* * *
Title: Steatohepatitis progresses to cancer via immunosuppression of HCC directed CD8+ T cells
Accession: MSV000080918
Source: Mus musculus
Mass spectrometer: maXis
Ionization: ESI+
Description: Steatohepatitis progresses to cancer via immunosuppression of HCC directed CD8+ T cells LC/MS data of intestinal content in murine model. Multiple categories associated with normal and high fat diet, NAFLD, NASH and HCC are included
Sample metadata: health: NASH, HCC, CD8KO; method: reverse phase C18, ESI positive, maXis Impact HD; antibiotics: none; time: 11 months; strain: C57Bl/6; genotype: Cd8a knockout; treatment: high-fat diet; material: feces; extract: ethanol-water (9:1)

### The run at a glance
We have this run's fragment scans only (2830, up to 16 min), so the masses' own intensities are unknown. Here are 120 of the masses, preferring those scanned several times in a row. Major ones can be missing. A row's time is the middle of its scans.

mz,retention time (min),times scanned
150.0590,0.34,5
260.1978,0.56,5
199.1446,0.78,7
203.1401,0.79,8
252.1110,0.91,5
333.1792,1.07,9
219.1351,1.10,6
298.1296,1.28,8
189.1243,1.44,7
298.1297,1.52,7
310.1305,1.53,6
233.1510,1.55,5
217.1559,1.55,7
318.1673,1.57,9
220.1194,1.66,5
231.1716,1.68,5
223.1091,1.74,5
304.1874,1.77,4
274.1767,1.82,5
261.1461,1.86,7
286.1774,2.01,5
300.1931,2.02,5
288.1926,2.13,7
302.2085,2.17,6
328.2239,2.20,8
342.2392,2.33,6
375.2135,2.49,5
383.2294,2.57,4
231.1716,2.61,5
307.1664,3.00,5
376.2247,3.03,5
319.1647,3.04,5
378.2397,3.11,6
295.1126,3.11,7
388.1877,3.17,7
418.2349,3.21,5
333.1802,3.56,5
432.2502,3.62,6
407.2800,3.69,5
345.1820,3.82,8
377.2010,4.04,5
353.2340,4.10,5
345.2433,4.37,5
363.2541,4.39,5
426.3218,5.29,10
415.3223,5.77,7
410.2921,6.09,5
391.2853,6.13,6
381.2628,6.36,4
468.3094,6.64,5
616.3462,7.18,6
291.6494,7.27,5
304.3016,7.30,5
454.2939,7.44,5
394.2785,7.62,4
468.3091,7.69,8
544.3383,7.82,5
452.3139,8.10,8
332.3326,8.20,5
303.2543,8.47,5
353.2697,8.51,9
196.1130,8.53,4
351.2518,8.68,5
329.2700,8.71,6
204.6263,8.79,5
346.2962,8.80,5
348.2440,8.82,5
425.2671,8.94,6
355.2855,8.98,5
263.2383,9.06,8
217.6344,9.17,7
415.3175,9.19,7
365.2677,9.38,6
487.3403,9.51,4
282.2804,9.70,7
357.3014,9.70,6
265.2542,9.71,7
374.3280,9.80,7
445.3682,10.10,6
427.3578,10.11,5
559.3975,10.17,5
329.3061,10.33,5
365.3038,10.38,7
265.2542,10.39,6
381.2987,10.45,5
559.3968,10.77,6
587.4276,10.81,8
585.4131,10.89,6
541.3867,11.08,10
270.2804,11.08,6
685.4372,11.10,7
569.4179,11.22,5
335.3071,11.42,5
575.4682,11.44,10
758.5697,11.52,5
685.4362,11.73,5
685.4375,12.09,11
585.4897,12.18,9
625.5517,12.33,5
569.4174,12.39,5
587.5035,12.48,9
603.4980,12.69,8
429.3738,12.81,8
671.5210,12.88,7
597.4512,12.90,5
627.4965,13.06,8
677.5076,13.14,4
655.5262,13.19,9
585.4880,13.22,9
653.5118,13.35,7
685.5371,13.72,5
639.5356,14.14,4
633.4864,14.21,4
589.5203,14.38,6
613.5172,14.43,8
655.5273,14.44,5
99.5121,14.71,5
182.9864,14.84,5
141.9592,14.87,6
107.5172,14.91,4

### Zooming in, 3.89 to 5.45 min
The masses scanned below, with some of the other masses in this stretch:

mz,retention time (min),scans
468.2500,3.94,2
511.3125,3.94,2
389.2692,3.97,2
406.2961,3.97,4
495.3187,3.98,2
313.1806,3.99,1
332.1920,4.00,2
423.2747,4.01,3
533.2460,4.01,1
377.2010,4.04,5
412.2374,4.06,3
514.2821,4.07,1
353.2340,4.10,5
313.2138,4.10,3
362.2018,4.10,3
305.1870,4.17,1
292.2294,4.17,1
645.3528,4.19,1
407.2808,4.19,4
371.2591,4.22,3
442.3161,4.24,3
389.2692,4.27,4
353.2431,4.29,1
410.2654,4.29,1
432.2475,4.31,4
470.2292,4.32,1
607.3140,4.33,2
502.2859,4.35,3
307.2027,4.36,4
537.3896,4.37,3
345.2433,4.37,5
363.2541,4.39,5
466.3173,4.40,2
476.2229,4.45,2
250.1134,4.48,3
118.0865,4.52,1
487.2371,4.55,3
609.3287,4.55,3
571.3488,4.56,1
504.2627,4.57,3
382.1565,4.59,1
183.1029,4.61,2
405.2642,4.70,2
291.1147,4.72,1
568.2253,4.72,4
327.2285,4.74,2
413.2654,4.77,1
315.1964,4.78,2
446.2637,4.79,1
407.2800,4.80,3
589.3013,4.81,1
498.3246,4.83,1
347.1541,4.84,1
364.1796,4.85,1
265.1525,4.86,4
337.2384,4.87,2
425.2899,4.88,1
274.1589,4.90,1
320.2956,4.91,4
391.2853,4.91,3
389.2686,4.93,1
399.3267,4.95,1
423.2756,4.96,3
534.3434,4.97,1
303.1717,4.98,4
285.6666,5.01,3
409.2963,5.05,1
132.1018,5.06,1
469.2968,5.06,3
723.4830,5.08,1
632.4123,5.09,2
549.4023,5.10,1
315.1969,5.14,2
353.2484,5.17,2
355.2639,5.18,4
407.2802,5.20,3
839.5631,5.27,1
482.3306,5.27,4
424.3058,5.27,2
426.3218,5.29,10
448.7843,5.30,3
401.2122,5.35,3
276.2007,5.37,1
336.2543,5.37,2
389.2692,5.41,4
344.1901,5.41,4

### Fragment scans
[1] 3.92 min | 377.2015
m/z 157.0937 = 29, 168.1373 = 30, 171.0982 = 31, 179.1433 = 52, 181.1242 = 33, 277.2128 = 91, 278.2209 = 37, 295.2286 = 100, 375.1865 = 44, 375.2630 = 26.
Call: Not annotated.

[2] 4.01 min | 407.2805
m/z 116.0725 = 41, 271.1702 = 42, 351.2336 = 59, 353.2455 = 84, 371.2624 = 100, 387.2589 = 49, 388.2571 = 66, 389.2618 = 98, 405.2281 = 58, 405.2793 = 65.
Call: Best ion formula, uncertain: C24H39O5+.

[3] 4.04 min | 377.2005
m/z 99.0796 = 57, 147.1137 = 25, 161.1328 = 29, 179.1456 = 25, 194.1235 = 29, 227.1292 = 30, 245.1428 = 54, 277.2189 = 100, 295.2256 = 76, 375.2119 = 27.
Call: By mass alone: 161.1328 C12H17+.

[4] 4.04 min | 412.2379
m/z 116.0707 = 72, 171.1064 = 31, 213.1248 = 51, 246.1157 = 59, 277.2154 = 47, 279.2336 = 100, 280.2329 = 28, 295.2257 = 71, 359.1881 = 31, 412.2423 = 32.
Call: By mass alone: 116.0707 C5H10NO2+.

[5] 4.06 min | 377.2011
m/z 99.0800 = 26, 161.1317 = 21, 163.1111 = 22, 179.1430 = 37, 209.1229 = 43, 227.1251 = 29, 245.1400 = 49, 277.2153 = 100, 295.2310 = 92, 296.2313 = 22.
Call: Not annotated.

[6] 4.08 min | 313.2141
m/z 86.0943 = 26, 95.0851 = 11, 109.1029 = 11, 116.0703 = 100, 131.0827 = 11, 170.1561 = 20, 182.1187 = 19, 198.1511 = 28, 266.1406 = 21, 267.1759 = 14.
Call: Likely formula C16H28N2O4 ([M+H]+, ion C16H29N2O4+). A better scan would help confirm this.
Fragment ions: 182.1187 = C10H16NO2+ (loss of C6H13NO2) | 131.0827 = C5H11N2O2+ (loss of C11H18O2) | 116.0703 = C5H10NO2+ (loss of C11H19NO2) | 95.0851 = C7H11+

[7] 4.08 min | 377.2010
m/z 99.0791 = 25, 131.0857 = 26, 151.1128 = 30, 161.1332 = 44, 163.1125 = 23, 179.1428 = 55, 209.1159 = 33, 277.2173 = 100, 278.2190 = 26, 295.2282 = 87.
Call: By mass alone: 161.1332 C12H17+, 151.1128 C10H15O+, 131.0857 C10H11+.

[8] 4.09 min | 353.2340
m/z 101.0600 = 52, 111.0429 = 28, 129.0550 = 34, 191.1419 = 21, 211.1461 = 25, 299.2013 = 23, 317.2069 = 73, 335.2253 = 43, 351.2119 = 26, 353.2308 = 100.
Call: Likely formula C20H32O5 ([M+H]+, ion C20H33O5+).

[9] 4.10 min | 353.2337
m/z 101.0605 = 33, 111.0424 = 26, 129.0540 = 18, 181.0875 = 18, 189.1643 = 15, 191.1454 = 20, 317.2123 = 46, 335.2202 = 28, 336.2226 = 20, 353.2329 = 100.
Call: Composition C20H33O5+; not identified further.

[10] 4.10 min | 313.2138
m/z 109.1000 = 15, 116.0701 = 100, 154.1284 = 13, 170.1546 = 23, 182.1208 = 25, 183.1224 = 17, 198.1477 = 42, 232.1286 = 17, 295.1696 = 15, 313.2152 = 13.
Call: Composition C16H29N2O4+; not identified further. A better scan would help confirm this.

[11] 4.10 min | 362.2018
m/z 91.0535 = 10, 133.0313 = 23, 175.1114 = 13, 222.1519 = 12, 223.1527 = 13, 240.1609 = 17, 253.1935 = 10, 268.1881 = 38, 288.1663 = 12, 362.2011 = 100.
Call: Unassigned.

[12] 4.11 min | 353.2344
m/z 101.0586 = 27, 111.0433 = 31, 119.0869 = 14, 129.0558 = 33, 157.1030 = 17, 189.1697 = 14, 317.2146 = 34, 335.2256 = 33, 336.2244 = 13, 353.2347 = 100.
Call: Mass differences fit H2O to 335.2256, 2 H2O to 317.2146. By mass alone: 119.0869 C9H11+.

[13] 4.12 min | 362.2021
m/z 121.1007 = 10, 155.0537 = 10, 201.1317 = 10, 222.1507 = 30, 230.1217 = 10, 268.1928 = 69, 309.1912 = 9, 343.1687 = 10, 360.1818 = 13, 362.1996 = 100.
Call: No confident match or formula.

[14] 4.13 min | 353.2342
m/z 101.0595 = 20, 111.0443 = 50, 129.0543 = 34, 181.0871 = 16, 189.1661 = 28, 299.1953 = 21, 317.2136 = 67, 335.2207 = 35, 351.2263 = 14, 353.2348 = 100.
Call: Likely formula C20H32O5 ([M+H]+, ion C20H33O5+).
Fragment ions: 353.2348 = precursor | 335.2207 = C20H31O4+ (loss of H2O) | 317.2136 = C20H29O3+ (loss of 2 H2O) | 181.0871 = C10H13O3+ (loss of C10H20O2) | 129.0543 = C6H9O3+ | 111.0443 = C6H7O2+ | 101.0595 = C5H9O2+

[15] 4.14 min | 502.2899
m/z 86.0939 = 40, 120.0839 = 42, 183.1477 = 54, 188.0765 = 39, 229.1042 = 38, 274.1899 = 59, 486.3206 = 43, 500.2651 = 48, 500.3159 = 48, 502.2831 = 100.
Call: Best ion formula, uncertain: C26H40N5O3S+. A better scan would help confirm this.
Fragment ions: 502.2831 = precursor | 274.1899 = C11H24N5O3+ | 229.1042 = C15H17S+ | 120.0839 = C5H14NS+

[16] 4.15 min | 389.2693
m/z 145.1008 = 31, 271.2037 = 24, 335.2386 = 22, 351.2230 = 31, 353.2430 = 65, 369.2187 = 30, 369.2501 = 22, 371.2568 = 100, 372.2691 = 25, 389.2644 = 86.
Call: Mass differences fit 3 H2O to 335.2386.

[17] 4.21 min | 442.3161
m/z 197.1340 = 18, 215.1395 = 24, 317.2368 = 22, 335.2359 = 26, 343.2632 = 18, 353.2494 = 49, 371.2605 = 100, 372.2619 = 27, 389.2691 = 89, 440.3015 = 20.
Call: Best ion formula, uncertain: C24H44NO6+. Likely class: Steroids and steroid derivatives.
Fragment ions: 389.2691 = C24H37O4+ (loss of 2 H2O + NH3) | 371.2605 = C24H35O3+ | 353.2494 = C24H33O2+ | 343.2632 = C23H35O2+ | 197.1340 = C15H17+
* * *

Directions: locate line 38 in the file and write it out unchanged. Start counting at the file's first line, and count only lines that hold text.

383.2294,2.57,4